DirecTV solves its 4K TV compatibility problem with new Genie Mini set-top boxes

Subscribers no longer need a specific Samsung television to watch 4K movies, though there are a few more gotchas involved.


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DirecTV is bringing UltraHD movies to more subscribers with its new 4K Genie Mini set-top box.

The device, which DirecTV says is “about the size of a paperback book,” receives 4K video from the main Genie HD DVR, and pipes it to compatible 4K televisions over HDMI. Previously, 4K was only available on a handful of “DirecTV 4K Ready” Samsung televisions, but the new boxes should work with any UltraHD TV that’s HDMI 2.0 and HDCP 2.2 compliant.

As for content, DirecTV isn’t offering full-blown 4K channels just yet. For now, subscribers merely get a rental service with a rotating selection of movies. There are also a few other caveats to be aware of:

A $6.50 per month fee applies for each 4K Genie Mini receiver installed in the home. That fee also applies if you don’t have a receiver, but do have a DirecTV 4K Ready television.

Regardless of how many receivers are installed, 4K movie viewing is limited to one television at a time.

Unlike the standard Genie Mini, DirecTV isn’t offering a wireless version of its 4K box. That means you need a cable outlet that runs from the HD DVR to the 4K Genie Mini box. Professional installation is also required.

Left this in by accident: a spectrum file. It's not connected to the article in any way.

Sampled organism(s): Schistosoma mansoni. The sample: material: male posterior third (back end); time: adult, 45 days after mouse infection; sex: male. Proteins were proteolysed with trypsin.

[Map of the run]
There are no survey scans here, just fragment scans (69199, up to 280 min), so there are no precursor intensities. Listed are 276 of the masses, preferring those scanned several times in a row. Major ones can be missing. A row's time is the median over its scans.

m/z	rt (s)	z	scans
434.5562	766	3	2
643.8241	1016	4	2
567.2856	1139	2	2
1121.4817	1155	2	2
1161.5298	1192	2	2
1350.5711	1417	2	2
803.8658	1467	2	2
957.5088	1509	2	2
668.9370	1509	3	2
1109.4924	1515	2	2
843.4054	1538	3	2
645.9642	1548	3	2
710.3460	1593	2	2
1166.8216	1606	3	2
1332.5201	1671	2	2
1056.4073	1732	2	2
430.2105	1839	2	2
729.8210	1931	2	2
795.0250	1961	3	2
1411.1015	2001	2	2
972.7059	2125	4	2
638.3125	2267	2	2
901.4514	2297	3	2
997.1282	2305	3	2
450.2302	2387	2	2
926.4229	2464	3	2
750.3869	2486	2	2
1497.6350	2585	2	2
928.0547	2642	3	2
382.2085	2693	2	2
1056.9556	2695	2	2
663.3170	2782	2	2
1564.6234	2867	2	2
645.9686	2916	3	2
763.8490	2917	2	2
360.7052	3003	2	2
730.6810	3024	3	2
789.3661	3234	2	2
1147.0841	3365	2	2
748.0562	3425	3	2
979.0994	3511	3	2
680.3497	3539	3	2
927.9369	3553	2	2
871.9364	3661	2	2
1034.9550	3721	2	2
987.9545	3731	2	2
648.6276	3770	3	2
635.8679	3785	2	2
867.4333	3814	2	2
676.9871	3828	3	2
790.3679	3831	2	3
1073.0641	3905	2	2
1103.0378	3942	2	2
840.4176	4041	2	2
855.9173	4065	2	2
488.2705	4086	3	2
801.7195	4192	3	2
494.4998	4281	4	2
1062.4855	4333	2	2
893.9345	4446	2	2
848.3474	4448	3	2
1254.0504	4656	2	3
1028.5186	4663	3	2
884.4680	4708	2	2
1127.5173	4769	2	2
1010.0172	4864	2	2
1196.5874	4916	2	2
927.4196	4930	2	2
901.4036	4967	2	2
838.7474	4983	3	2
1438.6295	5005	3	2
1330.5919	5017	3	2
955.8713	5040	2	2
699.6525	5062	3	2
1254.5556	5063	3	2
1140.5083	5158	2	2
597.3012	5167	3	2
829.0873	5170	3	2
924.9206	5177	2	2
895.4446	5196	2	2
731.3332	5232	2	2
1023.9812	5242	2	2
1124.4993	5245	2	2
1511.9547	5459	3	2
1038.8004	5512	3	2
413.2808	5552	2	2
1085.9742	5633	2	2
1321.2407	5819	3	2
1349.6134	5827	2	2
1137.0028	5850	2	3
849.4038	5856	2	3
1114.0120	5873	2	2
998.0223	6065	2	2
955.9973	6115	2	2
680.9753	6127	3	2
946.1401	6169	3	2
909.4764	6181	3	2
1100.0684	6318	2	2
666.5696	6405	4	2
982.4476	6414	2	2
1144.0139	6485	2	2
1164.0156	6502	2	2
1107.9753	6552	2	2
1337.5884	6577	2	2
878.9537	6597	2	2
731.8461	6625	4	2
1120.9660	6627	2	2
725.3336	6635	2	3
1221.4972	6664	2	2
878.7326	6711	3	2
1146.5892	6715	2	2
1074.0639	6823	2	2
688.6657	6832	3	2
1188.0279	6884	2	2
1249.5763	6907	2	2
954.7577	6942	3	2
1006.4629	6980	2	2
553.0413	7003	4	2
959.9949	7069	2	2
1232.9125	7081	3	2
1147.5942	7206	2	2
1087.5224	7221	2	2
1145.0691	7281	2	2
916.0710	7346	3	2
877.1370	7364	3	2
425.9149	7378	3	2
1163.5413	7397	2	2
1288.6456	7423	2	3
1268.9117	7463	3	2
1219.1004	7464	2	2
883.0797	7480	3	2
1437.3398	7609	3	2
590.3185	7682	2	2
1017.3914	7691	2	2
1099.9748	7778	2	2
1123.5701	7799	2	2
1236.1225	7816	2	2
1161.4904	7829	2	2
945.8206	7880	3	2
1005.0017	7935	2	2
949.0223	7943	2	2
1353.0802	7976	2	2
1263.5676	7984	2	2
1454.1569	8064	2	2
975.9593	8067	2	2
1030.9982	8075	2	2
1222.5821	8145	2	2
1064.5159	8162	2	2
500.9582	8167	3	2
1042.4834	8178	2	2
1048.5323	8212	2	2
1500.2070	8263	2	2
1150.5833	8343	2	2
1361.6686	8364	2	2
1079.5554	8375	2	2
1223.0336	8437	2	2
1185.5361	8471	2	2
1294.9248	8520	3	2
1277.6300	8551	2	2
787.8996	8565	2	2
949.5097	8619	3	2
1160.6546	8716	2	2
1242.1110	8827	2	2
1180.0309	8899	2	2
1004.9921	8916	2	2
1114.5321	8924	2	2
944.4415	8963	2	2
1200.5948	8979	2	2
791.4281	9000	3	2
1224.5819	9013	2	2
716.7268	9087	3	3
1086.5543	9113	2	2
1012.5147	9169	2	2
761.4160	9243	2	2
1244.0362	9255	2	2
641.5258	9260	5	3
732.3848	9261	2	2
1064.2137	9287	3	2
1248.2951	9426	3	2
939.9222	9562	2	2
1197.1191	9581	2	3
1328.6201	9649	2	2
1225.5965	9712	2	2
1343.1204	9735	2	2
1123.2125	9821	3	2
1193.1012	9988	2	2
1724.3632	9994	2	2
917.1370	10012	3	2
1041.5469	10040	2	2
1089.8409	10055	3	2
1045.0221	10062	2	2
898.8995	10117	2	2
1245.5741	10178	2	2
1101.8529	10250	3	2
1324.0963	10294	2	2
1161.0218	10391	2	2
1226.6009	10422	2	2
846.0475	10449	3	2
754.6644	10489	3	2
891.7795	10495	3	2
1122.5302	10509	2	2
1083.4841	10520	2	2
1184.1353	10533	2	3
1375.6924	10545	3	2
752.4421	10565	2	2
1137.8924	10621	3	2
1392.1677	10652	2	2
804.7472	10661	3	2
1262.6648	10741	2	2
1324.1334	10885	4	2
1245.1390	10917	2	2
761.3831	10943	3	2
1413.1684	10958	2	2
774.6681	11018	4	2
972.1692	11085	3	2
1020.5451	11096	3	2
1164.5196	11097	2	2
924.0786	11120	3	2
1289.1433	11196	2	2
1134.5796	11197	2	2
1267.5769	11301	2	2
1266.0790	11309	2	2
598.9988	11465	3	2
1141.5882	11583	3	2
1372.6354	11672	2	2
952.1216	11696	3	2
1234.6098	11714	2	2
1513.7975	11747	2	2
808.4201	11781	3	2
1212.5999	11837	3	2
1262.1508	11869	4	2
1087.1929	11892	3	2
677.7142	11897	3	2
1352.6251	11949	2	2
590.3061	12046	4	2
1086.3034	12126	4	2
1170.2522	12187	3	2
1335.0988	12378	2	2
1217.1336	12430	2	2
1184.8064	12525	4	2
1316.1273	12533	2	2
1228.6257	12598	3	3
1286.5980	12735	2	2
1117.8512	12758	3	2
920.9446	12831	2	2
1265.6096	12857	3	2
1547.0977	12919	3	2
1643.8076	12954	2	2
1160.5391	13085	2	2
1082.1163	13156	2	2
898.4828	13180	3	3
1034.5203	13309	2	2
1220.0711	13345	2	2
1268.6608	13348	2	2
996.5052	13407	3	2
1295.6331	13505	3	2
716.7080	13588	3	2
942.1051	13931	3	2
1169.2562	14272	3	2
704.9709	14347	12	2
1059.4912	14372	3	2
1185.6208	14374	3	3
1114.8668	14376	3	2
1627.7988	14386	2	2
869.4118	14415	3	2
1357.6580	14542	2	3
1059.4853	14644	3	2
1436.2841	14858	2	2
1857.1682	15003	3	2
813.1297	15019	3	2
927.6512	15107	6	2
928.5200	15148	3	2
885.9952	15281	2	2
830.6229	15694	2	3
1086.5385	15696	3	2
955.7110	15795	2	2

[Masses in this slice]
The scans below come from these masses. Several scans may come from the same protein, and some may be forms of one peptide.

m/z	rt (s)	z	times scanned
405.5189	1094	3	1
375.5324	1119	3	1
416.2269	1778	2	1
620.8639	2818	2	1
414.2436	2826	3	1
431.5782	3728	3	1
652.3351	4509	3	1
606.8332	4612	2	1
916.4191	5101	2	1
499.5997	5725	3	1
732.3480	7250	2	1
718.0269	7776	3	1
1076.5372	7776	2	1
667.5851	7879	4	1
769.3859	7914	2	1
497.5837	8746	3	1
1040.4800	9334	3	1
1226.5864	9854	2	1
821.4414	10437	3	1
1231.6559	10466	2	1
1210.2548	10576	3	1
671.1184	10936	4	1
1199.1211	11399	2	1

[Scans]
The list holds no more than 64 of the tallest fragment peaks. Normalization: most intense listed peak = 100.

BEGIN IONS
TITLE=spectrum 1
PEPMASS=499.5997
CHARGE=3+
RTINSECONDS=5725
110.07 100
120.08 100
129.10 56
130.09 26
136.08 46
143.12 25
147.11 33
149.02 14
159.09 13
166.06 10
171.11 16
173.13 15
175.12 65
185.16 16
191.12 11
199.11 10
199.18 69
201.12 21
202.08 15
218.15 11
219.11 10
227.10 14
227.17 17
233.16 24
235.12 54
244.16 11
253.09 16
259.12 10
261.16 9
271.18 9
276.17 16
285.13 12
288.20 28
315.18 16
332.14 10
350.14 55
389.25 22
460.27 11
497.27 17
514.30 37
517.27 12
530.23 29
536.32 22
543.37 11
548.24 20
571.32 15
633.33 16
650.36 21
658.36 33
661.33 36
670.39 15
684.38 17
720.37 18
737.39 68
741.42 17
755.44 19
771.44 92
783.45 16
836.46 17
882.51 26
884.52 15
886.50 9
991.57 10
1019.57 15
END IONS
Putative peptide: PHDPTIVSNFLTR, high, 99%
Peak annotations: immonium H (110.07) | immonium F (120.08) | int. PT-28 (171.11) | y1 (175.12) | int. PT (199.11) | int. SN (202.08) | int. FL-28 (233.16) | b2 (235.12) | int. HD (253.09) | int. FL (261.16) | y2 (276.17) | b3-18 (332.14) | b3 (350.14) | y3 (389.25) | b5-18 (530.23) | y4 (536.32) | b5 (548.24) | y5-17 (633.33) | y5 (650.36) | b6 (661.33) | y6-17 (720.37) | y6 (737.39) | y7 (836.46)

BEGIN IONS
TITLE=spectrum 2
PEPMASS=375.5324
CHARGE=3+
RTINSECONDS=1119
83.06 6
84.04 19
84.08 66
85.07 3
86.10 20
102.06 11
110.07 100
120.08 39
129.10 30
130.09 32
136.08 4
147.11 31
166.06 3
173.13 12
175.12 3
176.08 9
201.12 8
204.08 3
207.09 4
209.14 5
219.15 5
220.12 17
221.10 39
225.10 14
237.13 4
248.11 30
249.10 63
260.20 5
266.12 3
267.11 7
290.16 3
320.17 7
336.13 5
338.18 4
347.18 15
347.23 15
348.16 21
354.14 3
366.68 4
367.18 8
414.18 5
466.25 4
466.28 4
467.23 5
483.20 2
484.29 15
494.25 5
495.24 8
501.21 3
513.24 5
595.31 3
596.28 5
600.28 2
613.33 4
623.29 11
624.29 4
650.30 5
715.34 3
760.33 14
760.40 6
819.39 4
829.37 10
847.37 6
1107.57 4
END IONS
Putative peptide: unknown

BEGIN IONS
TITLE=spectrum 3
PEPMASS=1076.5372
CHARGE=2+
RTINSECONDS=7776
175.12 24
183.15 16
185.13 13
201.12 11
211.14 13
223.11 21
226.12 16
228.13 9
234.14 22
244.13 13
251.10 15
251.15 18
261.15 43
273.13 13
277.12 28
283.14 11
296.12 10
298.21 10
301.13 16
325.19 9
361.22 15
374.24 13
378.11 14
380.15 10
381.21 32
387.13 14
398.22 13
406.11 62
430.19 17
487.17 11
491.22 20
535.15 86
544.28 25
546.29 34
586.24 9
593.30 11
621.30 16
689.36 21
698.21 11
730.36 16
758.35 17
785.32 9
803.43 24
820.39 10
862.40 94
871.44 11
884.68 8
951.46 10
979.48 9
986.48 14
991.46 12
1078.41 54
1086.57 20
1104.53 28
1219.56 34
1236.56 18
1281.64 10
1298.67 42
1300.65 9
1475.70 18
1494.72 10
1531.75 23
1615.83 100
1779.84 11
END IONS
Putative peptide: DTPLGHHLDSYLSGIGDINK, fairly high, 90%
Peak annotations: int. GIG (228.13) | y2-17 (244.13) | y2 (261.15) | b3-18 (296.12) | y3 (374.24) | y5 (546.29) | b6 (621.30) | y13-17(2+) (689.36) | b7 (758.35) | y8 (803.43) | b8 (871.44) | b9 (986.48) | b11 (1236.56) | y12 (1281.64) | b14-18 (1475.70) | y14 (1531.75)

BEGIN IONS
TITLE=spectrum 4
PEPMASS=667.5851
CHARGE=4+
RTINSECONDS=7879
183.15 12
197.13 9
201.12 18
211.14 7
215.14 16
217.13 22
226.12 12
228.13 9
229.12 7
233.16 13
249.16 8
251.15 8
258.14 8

The movie rental service relies on downloads instead of streaming. DirecTV says it will always offer at least two pre-downloaded movies, but all other options must be recorded in advance. This process lasts about twice as long as the movie’s runtime.

Why this matters: Traditional TV providers have been slow to adopt UltraHD video, even as streaming providers like Netflix and Amazon offer their original programming in the higher-resolution format. Still, it looks like 2015 will bring some progress for cable and satellite providers, with Comcast and Dish Network also planning to roll out 4K set-top boxes this year. With that chicken-and-egg problem solved, hopefully the arrival of live 4K channels won’t be too far behind.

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